Based in Toronto, Ontario, Nancy Matsumoto is a writer and editor who covers sustainable agriculture, food, sake, arts and culture.

Archival posts from my former blog, Walking and Talking

Choice products from Spain's Growing Organic Movement


The best kinds of trips are those that continue to yield pleasures and surprises long after they are over. Our March break trip to Spain turned out to be exactly that type. Last week, five months after our return, a connection made in Spain boomeranged back into my life in a happy way.

The  story centers on chocolate, a delicious dark organic chocolate made with olive oil by a boutique company in Madrid, Chocolate Organiko. I came upon it at a small shop in the enchanting Barrio de las Lettras neighborhood of Madrid. It was meant as a gift but you know how it goes--I ended up devouring it before I could bestow in on another, and fell in love.

Chocolate Oganiko started in 2006 when husband and wife Carlos Ortiz and Eugenia Pozo set up a small chocolate workshop. The venture may have been an expression of Carlos's genes, or at least of the family's underwear: his grandfather bought and sold products from the Spanish colonies, roasting his own new world coffee beans and transforming his cocoa beans into chocolate. His grandmother, meanwhile, made underwear for her children out of the soft sacks used for cane sugar, cocoa, and coffee beans.

Ortiz and Pozo decided their product would be completely organic, sourced Trinitario cocoa beans from small growers in the Dominican Republic and Trinidad, and set to work. When I tried to find out if I could buy the brand in the U.S., I found one of the company's European distributors, Inés Arteaga. While her Barcelona-based company, Organic Gourmet, will ship to the U.S. only for special requests made by snail mail, she informed me that the online shop La Tienda does handle online U.S. orders. (I've since found an even more complete selection of the Organiko line at ChefShop.com.) Inés and I  struck up a friendly correspondence, and I gave her some advice on jazz clubs in New York for a trip she was planning with her family.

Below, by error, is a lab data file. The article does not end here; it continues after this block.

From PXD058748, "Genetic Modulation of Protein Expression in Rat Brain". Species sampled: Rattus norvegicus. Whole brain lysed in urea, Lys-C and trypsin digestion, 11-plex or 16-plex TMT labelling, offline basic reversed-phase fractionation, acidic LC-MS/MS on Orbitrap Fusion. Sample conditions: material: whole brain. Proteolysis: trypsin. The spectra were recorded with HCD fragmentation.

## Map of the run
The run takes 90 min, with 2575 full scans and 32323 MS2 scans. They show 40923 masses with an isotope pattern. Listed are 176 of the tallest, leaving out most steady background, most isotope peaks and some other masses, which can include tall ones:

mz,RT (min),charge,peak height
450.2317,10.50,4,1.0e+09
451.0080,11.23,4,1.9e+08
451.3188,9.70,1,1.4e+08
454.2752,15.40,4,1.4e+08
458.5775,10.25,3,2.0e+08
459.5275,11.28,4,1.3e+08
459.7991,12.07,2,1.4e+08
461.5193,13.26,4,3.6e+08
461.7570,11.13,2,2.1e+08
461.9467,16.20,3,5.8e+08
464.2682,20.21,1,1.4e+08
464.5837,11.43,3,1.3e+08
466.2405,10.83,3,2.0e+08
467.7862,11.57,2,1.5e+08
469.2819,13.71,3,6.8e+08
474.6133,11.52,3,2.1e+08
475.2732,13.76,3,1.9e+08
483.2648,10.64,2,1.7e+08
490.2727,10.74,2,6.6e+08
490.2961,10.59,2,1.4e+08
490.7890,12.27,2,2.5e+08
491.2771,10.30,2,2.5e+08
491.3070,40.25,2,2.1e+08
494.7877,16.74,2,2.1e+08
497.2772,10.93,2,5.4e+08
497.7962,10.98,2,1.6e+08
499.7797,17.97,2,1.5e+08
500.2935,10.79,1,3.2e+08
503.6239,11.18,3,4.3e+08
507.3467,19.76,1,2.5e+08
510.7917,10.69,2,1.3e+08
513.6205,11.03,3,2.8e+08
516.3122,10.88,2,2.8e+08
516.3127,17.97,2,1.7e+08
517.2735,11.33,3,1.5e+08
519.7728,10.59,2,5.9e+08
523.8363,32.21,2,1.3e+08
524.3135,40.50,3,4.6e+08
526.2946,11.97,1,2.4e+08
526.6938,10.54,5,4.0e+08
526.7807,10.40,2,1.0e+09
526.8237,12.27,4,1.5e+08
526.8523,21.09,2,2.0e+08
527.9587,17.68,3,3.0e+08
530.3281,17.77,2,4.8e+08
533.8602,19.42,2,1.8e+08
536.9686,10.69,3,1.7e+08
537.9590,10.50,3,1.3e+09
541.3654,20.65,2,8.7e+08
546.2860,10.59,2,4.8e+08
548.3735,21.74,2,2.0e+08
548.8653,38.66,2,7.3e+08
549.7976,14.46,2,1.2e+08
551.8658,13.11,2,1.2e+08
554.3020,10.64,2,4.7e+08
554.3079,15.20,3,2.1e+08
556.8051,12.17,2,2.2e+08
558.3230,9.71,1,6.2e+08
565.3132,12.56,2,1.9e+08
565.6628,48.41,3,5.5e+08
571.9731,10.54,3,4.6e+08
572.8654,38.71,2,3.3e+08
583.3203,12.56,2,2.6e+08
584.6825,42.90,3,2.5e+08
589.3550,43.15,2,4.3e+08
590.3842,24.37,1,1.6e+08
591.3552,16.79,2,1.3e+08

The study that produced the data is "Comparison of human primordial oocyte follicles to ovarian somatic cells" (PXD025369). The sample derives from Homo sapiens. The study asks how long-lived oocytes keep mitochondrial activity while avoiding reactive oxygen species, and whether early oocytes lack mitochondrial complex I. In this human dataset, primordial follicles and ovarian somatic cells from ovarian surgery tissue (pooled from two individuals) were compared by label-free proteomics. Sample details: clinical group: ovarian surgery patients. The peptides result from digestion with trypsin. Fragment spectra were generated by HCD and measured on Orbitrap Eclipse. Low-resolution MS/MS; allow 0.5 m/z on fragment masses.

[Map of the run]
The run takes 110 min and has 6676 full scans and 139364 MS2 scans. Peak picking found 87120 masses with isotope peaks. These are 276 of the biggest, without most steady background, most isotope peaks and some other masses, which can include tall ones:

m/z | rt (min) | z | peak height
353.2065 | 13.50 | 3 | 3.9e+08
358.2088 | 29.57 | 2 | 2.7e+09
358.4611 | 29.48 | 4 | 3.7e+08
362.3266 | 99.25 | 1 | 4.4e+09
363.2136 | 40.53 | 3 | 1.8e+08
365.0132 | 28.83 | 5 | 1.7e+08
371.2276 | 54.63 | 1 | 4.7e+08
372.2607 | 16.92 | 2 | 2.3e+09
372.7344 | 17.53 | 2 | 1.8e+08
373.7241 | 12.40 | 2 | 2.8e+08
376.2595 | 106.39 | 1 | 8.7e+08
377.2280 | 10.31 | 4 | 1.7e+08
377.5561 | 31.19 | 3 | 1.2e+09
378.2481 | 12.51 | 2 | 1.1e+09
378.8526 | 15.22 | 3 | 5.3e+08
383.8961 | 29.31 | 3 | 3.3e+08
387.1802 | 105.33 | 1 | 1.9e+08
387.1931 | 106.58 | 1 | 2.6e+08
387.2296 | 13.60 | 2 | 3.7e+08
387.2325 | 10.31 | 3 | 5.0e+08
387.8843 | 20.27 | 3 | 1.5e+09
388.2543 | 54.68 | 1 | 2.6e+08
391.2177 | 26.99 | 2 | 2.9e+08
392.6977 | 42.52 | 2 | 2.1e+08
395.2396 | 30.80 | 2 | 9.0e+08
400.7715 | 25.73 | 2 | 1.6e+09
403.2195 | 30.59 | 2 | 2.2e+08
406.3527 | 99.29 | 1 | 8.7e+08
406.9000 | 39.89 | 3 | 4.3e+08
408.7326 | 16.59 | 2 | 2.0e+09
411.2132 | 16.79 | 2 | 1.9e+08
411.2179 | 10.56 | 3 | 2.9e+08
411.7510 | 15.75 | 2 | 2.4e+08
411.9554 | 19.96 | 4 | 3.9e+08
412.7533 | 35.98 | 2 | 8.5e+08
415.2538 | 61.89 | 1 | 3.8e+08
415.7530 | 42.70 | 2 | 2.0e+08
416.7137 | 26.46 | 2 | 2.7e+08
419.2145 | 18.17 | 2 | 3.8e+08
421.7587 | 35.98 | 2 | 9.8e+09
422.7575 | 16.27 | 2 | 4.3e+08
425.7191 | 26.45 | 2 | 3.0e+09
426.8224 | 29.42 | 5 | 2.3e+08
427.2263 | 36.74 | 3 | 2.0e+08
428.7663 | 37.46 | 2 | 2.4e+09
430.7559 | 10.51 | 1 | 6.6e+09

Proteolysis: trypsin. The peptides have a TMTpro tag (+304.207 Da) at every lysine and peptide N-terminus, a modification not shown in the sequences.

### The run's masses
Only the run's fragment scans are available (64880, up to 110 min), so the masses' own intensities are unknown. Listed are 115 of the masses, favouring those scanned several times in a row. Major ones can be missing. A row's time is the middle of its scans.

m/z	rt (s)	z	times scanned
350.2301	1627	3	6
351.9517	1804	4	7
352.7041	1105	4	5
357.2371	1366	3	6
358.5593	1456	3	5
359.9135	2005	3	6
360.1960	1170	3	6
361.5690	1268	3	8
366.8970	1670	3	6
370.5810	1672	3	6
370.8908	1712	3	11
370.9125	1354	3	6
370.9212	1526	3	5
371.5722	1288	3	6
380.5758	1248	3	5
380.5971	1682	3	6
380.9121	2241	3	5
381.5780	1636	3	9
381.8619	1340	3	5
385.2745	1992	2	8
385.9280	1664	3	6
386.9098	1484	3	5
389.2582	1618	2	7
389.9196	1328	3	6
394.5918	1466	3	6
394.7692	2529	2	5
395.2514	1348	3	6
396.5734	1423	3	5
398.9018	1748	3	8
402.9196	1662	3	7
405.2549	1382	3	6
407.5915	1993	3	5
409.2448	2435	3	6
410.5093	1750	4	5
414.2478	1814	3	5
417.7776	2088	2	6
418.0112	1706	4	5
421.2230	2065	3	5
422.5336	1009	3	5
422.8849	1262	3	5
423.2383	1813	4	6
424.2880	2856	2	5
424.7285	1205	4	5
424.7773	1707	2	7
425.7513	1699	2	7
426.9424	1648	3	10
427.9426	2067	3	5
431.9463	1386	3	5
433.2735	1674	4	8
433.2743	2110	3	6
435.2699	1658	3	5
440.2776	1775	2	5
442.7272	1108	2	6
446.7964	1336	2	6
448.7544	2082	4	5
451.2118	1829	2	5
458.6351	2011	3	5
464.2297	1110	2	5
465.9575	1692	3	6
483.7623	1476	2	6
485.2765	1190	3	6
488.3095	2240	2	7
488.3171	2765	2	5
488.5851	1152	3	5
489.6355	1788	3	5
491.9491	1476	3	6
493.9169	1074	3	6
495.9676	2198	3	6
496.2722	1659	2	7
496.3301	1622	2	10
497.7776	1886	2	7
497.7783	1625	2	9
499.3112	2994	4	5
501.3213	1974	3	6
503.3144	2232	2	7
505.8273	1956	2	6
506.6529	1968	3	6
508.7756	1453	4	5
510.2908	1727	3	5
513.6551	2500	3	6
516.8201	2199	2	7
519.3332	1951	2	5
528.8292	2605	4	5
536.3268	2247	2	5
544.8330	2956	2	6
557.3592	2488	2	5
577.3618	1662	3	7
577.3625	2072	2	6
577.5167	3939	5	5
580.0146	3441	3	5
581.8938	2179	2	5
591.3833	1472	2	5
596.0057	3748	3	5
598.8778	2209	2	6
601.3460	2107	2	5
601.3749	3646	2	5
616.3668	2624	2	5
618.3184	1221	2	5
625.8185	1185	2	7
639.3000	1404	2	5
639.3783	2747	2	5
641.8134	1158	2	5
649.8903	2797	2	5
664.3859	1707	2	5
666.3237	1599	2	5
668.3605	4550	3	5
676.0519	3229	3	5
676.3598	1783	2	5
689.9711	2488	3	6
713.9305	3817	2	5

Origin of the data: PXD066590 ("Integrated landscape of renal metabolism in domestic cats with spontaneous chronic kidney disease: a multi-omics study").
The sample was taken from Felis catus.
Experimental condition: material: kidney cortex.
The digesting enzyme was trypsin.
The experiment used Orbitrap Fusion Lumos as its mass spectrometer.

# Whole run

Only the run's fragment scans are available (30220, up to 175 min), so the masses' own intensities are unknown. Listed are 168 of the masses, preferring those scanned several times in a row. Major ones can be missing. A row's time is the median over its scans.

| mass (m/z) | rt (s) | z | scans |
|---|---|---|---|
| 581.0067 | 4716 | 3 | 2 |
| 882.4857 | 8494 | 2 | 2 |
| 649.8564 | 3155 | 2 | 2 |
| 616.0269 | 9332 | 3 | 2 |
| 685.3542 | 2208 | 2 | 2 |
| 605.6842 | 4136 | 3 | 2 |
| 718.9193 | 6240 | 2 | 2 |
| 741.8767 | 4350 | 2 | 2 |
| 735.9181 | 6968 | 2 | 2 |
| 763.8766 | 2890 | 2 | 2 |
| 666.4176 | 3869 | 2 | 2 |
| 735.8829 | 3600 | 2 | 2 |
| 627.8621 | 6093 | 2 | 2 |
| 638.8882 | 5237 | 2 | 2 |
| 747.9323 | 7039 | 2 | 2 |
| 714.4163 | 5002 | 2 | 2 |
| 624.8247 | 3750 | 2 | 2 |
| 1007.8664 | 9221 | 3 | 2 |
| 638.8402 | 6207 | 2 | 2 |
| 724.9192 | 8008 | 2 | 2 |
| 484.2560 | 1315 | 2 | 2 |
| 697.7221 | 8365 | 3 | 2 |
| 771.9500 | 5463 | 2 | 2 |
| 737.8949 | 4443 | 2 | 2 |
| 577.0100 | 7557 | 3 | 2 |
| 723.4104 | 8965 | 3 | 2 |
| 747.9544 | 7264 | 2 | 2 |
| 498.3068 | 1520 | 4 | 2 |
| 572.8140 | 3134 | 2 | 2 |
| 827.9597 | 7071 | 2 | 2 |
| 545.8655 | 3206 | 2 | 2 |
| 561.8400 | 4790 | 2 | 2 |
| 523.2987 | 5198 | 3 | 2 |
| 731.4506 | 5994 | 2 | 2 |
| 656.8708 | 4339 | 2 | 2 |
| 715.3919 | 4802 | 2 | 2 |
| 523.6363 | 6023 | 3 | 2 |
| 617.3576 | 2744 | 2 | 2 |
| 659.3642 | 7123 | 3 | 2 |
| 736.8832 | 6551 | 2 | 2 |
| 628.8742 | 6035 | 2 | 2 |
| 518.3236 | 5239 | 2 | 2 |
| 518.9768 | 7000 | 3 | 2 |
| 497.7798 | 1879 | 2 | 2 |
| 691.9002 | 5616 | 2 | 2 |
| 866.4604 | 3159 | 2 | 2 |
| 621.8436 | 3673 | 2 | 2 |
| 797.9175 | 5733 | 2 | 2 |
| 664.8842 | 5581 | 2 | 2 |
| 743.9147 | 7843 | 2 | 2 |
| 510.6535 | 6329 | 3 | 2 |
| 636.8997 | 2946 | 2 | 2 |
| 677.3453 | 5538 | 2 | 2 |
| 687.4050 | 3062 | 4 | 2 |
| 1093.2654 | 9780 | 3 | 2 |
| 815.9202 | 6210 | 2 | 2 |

This week, I met the Arteaga family at the Metropolitan Museum: Inés, husband Manel (Manuel in Catalan), daughter Clara and son Pablo. Inés's passion for organic products stems from her upbringing in Navarra, in northwest Spain. Her father tended to a small organic farm, but instead of following her love for the land, Inés at first pursued careers as a pharmacist then winemaker. It was after those experiences that she decided she wanted to return to the ideal of organic farming, but on the retail end. Her Organic Gourmet mail-order business, launched in 2012,  is dedicated to promoting and selling the finest organic products of Spain.

As in the U.S., many conventional farmers in Spain are gradually going organic. But while the rich agricultural soil of Spain and the know-how of its farmers has made it the number one producer of organic vegetables in Europe and the fifth in the world, almost all of the country's organic bounty is exported. It's a little like what writer Paul Greenberg has been telling us America does with its high-quality wild fish catch.

In Spain, the growth and export of its best organic produce is driven by two factors: outside consumer demand from wealthier EU countries, and a Spanish economy that has been in crisis for the last six years. Unemployment hovers at 26%, and if we think millenials have it bad in America, the unemployment rate is 50% for the 6 million Spanish youths under 24. Buying organic is not in the average person's budget in a country where everyone from PhD holders to sex workers have had to leave the country to find work. While we were in Spain, protests erupted in Madrid, and everywhere we saw the graffitied slogan "22M Marcha a Madrid" raising awareness before a March 22 "March of Dignity" to protest austerity measures, evictions, unemployment and widespread poverty.



So you can see why Inés's business, which is supporting small producers who are trying to help their country go green, might have had a rocky start. In any case, her excellent products are carefully selected for quality and taste, from jamón ibérico, honeys, olive oils and vinegar to seaweed chimichurri salsas, these delicious sweet and savory biscuits from Paul and Pippa, and of course Chocolate Organiko. If you are living anywhere in the EU, check out the website and do your part to invigorate Spain's economy!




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